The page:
How to Identify Anxiety in Adolescents and to Talk to Them About It

How to Identify Anxiety in Adolescents and to Talk to Them About It

Jacqueline Sperling, PhD

Jacqueline Sperling

Jacqueline Sperling, PhD, is a clinical psychologist, who specializes in implementing evidence-based treatments, such as Cognitive-Behavioral Therapy (CBT), and in working with youth who present with anxiety disorders and Obsessive-Compulsive Disorder (OCD). In addition, she is experienced in providing parent guidance on how to manage children with internalizing and externalizing behavior issues.Currently, Dr. Sperling is the Director of Training and Research at and helped develop the McLean Anxiety Mastery Program (MAMP), an intensive group-based outpatient program for children and adolescents ages 6 to 19 with anxiety disorders and OCD, at McLean Hospital.  She also is an Instructor in Psychology at Harvard Medical School and has a private practice in Cambridge, MA.

How to Identify Anxiety in Adolescents and to Talk to Them About It

Share
No
anxiety and teens adolescents

One of the key issues that consumers ask us about is how to identify warning signs in adolescents regarding anxiety and how to raise the issue with their adolescents. 

We get the sense that some parents do not know how to bring up the issue and what language to use when speaking to their children, including what to look for when the kids respond.

Everyone experiences anxiety, but what are the signs for which one should look when it becomes a problem for adolescents?  Below are some symptoms and behaviors of different types of anxiety disorders for parents to keep in mind:

Social Anxiety Disorder

It is developmentally appropriate for adolescents to care about what others think of them, but social anxiety involves a worry about being judged or embarrassed that is above and beyond what peers commonly experience.  If your adolescent stops participating in class, texting or calling friends, spending time with friends, or ordering in restaurants, then social anxiety may be an issue.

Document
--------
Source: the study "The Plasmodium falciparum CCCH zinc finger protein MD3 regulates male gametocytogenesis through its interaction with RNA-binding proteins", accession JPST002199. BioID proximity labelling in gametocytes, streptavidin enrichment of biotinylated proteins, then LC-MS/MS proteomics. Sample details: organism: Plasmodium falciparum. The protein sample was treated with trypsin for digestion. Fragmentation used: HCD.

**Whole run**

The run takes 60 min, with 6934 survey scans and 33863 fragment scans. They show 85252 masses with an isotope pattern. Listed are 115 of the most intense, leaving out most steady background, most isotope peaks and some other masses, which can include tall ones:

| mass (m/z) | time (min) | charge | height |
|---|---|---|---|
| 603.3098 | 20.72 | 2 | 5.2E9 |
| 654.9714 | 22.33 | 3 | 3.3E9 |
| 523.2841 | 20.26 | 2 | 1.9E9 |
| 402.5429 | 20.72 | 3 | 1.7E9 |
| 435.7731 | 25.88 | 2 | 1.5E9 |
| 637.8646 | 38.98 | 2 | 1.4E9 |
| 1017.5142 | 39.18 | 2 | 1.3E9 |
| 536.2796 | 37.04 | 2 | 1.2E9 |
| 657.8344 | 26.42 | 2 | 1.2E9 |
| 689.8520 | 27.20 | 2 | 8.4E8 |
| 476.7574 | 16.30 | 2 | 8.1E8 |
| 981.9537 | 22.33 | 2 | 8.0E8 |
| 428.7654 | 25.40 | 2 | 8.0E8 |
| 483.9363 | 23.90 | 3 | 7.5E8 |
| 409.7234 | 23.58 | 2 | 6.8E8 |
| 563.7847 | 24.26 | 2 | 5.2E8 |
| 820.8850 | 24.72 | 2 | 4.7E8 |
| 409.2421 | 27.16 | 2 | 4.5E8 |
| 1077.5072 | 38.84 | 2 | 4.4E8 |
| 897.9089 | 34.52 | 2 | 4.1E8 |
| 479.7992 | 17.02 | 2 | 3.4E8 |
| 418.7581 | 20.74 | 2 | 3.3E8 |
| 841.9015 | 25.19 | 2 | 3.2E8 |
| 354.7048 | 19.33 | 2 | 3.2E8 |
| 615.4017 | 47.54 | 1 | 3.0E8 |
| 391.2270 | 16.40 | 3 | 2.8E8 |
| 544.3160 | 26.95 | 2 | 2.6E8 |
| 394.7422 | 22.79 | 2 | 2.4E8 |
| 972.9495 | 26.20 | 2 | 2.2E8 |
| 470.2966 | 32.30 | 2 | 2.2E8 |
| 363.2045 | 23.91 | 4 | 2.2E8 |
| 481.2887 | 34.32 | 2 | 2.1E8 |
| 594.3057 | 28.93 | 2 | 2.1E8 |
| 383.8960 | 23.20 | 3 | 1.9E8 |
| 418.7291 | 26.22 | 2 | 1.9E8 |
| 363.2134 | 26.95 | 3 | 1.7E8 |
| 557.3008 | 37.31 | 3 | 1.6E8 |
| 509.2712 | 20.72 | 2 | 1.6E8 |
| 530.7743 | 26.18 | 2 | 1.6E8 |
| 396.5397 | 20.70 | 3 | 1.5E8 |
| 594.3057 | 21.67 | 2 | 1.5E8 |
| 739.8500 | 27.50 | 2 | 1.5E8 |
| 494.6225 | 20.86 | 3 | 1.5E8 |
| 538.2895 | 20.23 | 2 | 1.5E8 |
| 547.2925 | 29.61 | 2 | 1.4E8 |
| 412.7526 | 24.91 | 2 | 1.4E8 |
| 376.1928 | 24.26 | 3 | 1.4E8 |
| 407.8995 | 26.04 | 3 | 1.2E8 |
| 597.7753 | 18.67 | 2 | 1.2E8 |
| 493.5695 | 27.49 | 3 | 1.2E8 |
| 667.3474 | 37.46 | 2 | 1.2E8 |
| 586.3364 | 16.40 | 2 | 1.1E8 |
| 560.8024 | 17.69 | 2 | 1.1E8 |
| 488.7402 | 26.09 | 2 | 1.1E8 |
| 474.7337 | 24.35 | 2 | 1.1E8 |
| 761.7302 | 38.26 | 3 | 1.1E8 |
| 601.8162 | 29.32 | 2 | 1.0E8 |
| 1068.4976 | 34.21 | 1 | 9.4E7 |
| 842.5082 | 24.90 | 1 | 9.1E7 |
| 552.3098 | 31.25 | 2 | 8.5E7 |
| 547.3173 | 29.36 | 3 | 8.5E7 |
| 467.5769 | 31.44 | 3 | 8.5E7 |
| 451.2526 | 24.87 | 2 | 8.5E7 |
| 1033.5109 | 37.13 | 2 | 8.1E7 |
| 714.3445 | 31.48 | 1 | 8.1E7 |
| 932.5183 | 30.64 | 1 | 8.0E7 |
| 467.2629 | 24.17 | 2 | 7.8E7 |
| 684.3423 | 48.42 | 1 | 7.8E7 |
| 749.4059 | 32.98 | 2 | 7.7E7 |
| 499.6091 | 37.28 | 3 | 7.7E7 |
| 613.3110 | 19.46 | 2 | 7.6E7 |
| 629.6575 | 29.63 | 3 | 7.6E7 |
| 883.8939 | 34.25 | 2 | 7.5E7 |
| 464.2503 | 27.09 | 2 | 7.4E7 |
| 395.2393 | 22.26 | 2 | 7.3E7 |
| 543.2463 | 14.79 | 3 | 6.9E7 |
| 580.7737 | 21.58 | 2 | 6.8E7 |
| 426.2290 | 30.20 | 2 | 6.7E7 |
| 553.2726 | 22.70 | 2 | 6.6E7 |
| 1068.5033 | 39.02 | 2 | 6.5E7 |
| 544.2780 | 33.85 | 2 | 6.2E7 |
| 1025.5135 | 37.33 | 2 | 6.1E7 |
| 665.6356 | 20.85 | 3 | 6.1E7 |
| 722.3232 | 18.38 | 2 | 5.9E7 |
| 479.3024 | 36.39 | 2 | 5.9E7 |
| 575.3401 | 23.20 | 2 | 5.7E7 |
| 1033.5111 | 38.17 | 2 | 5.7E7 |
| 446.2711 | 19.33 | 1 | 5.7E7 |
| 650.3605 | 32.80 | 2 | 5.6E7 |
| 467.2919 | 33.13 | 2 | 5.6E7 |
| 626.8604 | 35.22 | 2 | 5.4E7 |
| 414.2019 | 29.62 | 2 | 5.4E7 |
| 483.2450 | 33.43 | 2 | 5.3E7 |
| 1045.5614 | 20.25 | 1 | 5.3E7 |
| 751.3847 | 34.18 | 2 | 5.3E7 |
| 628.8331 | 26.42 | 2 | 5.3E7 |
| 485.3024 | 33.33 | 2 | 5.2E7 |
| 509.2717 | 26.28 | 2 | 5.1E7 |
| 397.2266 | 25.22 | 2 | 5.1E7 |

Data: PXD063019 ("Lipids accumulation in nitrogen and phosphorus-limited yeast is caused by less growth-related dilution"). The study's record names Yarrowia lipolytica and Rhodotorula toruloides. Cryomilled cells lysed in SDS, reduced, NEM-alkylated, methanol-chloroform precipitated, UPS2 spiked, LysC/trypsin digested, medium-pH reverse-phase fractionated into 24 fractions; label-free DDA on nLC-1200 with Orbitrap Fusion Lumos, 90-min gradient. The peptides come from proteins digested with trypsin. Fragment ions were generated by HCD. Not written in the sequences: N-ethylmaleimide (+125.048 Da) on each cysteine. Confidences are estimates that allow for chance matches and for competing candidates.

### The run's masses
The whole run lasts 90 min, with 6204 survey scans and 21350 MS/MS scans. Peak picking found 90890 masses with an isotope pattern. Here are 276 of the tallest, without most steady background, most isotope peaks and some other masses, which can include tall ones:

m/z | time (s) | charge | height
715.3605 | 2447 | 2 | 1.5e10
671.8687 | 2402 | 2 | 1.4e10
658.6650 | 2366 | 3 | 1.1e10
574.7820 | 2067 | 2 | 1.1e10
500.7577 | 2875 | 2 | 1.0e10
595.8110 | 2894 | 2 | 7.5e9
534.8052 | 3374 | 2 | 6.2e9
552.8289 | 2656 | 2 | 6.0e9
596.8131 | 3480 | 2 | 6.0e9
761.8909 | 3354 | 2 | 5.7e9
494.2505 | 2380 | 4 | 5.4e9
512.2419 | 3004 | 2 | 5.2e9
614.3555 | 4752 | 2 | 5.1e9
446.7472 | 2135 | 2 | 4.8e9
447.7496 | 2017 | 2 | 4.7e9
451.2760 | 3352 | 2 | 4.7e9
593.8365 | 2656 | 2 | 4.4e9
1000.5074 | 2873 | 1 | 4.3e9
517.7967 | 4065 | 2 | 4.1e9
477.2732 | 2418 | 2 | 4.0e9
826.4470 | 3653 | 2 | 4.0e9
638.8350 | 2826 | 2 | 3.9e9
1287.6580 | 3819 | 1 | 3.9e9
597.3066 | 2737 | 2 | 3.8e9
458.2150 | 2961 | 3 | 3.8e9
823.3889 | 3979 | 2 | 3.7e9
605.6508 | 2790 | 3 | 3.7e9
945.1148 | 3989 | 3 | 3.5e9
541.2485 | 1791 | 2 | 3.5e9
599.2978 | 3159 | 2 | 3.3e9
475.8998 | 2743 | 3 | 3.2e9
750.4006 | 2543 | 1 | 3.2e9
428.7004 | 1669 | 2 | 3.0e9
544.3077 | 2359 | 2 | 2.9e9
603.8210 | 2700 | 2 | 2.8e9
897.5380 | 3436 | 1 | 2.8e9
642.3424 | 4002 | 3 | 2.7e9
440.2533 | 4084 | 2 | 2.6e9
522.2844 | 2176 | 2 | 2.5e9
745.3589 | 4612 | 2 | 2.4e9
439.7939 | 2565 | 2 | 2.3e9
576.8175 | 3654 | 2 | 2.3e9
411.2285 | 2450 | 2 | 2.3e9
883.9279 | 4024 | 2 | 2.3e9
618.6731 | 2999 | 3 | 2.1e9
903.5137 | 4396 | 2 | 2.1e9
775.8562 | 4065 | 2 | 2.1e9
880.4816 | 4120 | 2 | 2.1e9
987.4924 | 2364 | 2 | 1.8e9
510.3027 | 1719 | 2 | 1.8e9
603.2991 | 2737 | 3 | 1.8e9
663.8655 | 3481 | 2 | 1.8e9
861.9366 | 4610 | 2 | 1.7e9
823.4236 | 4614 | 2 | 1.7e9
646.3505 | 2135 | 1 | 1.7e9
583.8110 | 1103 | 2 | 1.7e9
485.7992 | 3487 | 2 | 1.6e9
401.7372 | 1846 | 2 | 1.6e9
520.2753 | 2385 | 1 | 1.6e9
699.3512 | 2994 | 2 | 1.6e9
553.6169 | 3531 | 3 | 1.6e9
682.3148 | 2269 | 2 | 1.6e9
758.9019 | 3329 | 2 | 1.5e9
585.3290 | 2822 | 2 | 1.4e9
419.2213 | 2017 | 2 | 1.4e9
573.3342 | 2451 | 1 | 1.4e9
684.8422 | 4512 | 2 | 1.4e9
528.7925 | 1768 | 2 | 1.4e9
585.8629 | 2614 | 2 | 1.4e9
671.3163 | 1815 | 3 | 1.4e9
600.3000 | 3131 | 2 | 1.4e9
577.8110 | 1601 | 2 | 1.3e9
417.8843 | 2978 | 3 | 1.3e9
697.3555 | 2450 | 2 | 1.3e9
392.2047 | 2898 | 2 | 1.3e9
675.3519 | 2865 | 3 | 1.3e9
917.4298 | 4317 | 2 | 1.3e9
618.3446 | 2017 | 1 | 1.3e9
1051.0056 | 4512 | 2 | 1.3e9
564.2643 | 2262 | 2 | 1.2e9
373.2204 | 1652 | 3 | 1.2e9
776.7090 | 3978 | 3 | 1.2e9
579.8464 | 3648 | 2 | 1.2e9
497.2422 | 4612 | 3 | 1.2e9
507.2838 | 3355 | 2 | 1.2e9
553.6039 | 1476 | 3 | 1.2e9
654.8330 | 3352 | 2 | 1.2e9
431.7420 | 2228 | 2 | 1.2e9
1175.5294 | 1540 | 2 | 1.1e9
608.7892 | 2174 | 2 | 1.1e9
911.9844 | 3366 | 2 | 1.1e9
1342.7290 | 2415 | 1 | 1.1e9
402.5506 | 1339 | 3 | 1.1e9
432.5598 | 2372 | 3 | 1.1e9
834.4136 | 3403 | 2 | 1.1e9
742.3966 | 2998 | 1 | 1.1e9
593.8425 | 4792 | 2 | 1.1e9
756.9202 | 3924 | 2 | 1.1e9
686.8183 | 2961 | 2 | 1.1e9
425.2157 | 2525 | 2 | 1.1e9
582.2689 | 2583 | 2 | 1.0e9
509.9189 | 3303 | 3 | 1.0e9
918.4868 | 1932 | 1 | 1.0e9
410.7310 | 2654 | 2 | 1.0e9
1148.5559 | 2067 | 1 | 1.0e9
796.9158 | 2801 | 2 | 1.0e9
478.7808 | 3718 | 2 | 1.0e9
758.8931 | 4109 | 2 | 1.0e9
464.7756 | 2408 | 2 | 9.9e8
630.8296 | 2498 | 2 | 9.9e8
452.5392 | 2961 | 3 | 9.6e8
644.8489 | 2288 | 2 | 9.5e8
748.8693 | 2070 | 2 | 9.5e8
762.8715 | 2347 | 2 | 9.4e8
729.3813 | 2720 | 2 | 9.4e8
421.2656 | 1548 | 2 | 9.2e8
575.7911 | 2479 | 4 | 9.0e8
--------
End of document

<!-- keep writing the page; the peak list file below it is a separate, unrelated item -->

Separation Anxiety Disorder

Separation anxiety may be a concern if your adolescent worries about something bad happening to you or him/herself to the point that separating from you becomes difficult.  This may look like an avoidance of going to school, parties, or sleepovers and/or a worry about you leaving home for work, errands, or social plans.  Your adolescent may mention experiencing physical symptoms, such as stomachaches and headaches, right before separating from you.

Panic Disorder

Adolescents with Panic Disorder will describe having brief but intense episodes of anxiety that come “out of the blue” and that make them feel like they are having a heart attack or “going crazy.”  During an attack, you may see them hyperventilate, shake, and cry, and they may tell you that they feel dizzy, nauseated, and sweaty.  These adolescents fear having the attacks and may avoid places where they have had or might have panic attacks.

Agoraphobia

Agoraphobia may be present if an adolescent avoids public places, such as malls, modes of transportation, movie theaters, or school, because of a fear that he/she will be trapped and unable to escape or will embarrass him/herself. 

Specific Phobias

Many people do not like bugs, heights, or needles.  Having a specific phobia of something, however, interferes with daily life.  For example, a refusal to go to the doctor to receive necessary bloodwork because of a fear of needles indicates that this type of anxiety is getting in the way.